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Sermon for the 1st Sunday of Lent  2019

Deuteronomy 26:1-11 Psalm 91:1-2, 9-16 Romans 10: 8b-13 Luke 4:1-13

Jesus’ ministry begins in the desert, the highlands of the Judean desert west of the Jordan River and the Dead Sea. It is probably the same desert where we found John the Baptist. The leading concerns of the texts in this First Sunday in Lent are temptation, sin and the effects of sin. Not what you would call a light menu.

The Deuteronomy passage provides an important perspective on pastoral care. There is the giving of the first fruit of the harvest and an account of the story of deliverance. What happens to a peoples’ sense of self and history when their priorities are organized around material possessions? When our “stuff” takes over who we are. We may no longer know why and to whom we give thanks. These texts help us understand ourselves as human beings who are under God’s continual care and creative love.

In Paul’s letter to the church in Rome, he has much to say to us as we begin our Lenten journey. The fact that this reading is paired with Luke’s temptation story offers us much food for thought. These verses wonderfully illustrate the magnitude of Paul’s teachings. Lent asks us to consider what it means for us to live out the faith that we hold in our hearts. We hear that spirituality, helping others, and recognizing God as the source of our being are important to a life of faith. The empty vessels behind the altar remind us that we are to empty ourselves during our Lenten journey to allow more room for God. They represent us – our need and willingness to be filled with God. The broken pieces represent those times in our lives that we have been broken, so God can put us back together and fill us to overflowing with love and hope and compassion and joy. Only then do we learn dependence on God, who graciously provides for all our needs in all of life’s seasons.

In Luke’s account of the temptations of Christ, we hear a spiritual depth and power for life and ministry that is made possible as we respond to trials, trouble, temptation and testing. If given a choice, most of us would choose the easy path, not the difficult one.

We, in the Episcopal Church have had our share of trials, troubles, temptation and testing. In the 1960’s as the Civil Rights movement consumed the country, we offered no formal statement until the General Convention of 1967. Surely, individual and groups of Episcopal clergy and members marched and rode, spoke out and stood up. But the statement for the General Convention that we “would take its place humbly and boldly alongside of and in support of all oppressed people” came late. The Church hoped to learn something from that hesitation and failure. It wasn’t until 1970 that women were allowed to be delegates to General Convention. That opened up, the opportunity in local churches, for women to serve on vestries. My mother was the first woman to serve on the vestry in our little church in Waynesboro.

At General Convention in 1976, the statement was put forth that “homosexual persons were children of God.” 1976, before the first official ordination of women in 1977. The Philadelphia 11 were unofficially ordained in 1974, and were made official later by the church. The General Convention of 1994, amended the canons for ordination that sexual orientation be added to the non-discriminating factors for ordination. Then in 2003, we elected Gene Robinson, the first openly gay, priest elected as bishop. Following in 2006, the election of the first female Presiding Bishop Katharine Jefforts Schorri. In 2009, the General Convention passed a resolution for a committee to begin gathering resources and liturgies for the blessing of same-sex couples. And in 2009, General Convention opened ordained ministry to gay men and women. And in 2015, General Convention voted on marriage equality and elected the first African-American Presiding Bishop Michael Curry.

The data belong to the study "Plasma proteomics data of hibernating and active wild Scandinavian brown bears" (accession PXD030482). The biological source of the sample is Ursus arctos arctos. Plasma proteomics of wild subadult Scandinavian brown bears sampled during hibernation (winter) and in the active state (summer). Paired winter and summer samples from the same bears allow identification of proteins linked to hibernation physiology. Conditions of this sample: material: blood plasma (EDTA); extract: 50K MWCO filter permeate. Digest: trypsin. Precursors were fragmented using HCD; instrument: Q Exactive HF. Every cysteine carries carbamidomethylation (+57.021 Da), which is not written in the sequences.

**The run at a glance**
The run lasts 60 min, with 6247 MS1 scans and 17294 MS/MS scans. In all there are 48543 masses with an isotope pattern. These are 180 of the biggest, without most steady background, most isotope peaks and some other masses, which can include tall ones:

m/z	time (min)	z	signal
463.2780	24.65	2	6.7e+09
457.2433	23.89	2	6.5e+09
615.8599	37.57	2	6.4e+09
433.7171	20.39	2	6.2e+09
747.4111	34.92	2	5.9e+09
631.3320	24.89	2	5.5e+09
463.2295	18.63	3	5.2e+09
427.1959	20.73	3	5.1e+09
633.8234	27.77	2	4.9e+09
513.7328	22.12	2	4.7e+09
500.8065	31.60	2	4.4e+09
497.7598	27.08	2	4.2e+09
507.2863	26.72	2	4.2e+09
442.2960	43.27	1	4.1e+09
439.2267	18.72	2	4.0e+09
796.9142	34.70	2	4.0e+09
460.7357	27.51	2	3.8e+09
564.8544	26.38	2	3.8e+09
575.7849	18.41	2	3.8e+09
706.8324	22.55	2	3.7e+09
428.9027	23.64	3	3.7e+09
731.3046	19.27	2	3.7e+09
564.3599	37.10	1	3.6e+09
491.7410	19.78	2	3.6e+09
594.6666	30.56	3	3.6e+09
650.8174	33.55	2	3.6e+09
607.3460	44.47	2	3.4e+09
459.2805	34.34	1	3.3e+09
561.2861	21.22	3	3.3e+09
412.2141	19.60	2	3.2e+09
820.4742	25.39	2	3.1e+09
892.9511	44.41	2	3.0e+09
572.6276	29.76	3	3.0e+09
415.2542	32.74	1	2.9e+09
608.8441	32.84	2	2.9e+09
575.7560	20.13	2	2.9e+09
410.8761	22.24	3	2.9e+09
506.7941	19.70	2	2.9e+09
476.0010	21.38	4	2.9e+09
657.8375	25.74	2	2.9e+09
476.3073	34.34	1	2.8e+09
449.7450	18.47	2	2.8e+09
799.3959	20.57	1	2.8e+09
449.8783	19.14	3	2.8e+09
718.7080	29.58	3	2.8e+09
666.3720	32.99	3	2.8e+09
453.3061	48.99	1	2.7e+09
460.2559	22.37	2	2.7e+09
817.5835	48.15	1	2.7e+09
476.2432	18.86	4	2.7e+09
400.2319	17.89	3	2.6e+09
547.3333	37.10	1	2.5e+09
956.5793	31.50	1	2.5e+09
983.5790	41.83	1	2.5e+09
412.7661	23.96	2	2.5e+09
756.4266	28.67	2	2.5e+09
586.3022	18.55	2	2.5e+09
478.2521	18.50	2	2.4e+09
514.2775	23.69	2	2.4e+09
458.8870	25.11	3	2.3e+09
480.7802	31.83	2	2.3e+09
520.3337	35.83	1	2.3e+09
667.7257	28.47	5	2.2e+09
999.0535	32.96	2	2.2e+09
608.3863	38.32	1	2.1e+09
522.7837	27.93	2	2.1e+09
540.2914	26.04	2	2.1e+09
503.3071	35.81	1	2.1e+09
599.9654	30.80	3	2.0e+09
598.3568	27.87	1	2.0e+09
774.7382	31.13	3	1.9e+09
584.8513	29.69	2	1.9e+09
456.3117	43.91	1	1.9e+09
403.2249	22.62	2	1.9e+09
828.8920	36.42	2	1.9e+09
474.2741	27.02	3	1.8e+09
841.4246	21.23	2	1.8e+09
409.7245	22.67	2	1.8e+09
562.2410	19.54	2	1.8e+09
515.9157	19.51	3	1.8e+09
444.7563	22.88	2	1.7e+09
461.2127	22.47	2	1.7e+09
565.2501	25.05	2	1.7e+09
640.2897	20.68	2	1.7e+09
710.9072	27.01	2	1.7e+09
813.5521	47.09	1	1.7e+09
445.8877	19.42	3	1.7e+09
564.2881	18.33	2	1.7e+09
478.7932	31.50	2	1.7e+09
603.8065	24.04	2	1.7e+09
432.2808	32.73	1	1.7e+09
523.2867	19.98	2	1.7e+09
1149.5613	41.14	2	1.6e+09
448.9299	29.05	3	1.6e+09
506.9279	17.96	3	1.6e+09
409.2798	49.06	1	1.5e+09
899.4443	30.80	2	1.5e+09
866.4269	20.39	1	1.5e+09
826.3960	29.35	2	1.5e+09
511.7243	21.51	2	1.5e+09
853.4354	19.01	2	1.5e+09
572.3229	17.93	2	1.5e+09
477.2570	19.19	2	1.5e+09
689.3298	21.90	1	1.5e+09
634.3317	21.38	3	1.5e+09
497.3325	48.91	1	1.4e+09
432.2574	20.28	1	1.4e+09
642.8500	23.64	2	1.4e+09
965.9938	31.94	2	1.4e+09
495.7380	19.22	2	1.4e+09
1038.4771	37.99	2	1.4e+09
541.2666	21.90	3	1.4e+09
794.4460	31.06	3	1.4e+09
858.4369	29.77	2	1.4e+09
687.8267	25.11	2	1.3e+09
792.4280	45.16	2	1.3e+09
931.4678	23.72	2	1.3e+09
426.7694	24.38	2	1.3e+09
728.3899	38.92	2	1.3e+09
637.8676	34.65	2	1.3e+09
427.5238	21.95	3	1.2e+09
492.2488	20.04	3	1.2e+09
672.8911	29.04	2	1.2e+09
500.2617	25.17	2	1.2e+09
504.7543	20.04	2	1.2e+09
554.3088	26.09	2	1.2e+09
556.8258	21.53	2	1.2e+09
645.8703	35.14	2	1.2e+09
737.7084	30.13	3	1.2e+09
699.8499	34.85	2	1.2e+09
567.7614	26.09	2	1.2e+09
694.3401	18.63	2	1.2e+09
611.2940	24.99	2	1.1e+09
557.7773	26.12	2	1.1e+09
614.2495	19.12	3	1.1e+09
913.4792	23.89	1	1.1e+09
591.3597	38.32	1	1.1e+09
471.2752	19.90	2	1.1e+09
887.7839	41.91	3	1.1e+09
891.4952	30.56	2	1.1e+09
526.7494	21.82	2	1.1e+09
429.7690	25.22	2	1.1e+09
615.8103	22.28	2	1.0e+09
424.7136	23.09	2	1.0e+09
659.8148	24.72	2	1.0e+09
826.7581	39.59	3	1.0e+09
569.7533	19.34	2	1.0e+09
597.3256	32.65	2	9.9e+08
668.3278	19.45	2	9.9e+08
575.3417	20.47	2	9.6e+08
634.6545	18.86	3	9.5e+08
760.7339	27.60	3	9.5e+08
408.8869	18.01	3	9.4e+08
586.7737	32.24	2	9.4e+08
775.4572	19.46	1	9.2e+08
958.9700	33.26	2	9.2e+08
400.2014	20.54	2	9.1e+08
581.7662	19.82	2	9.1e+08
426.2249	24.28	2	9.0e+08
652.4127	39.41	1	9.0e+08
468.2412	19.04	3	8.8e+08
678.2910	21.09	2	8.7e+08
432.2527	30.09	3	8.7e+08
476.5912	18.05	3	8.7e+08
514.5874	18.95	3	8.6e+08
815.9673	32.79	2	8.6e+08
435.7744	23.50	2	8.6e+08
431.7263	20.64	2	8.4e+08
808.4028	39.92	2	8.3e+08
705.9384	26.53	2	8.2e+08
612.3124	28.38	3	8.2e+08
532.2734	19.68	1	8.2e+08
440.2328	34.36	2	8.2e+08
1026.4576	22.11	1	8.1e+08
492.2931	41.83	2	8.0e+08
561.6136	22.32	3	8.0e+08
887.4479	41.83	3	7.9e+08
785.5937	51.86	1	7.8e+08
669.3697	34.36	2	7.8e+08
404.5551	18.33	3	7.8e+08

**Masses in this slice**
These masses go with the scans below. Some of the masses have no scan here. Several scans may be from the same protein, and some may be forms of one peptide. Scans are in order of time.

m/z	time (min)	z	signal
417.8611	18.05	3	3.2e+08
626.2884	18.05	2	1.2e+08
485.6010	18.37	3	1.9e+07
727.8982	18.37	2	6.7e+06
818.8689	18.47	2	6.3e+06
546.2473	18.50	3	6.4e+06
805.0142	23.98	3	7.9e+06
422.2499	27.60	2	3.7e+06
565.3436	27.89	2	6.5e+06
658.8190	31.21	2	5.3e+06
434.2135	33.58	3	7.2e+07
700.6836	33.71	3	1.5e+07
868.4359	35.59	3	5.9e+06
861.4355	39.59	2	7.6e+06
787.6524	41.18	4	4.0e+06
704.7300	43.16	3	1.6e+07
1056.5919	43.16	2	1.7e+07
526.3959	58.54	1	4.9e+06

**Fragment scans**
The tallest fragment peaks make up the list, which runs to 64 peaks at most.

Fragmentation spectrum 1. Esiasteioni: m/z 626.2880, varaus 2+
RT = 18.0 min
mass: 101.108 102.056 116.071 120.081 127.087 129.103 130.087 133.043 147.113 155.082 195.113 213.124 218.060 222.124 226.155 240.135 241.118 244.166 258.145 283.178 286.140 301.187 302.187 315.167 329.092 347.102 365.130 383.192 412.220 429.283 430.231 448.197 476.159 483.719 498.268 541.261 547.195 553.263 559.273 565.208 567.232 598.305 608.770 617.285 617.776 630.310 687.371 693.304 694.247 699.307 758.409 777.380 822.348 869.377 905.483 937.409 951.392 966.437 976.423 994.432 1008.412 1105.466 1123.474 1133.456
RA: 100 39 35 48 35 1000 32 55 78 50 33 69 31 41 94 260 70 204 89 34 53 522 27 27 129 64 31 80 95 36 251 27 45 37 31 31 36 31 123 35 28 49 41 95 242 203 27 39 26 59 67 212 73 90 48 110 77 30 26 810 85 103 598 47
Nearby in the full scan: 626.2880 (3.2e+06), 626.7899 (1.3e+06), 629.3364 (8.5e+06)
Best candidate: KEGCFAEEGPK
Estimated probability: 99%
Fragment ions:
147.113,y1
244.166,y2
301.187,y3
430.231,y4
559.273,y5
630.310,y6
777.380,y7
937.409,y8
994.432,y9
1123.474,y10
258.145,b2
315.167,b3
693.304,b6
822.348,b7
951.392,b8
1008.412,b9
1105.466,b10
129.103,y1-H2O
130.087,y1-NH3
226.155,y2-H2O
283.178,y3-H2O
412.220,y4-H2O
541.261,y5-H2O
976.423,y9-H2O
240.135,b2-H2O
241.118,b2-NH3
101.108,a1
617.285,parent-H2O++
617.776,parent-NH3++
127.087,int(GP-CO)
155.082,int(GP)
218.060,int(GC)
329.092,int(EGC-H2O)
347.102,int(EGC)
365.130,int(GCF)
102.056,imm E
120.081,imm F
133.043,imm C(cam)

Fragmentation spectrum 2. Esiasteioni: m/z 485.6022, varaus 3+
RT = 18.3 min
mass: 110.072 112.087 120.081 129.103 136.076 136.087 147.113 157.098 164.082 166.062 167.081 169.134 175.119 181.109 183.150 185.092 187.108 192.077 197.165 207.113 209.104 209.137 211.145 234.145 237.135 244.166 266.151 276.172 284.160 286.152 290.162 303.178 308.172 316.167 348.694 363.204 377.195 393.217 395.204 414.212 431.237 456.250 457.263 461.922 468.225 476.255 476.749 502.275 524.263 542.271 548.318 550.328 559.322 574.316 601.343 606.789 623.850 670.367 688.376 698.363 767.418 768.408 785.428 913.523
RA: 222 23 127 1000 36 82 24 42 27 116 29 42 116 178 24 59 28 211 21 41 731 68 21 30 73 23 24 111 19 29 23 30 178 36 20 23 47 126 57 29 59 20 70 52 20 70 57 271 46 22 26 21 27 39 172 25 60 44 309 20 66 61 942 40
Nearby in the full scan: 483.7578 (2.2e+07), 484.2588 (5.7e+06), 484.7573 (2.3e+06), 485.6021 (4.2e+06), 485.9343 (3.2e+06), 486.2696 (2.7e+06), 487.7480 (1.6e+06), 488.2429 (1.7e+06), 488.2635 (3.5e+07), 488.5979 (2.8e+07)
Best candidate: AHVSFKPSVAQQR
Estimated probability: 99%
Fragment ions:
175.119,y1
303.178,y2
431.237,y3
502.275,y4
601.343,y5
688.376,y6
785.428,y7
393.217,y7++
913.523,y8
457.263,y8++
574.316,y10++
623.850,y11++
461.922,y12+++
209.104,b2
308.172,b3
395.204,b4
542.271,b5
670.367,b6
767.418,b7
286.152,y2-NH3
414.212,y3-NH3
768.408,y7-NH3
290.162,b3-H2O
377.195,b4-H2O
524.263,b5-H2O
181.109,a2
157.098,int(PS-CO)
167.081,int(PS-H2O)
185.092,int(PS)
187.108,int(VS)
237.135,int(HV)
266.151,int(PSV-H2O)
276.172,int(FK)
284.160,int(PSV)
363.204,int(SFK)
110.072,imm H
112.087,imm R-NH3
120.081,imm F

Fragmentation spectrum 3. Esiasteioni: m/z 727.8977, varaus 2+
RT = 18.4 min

We have had our share of trials, troubles, temptation and testing. We have had our share of wilderness experiences. People being tempted to cut their losses and run. People who stick their heads in the sand and wait for things to blow over. People who have pledged to try and better understand someone “other” than themselves. We have had our share of trials, troubles, temptation and testing.

In this season of Lent, we are invited to embrace an intentional way of life. In some traditions, Lent is referred to as the “Season of Bright Sadness,” a beautiful illustration of what these forty days represent. The bright hope of the Resurrection is overcast with a cloud of sadness, anticipating the betrayal and death of Christ. This season teaches us to hold in our hands both the celebration of life and the reality of death.

It’s not just the death and resurrection of Christ, but the undeserved grace and deliverance from death that we must come to terms with. For the forty days of Lent (not including Sundays), we follow the example of Jesus who was “led by the Spirit in the wilderness, where for forty days he was tempted by the devil”. The Spirit doesn’t just drop him off in the wilderness to fend for himself. The Spirit continues to abide with him, enabling him to grow stronger through this season.

Christians have always found comfort in the idea that Jesus was tempted just as we are. But his temptations in this famous story, are not just examples showing us how to resist, but how to resist with the proper tools. Notice how well-prepared Jesus is with the right scriptural responses to each temptation - to come back again and again. They are part of the larger story of how the “kingdom of God” came to earth.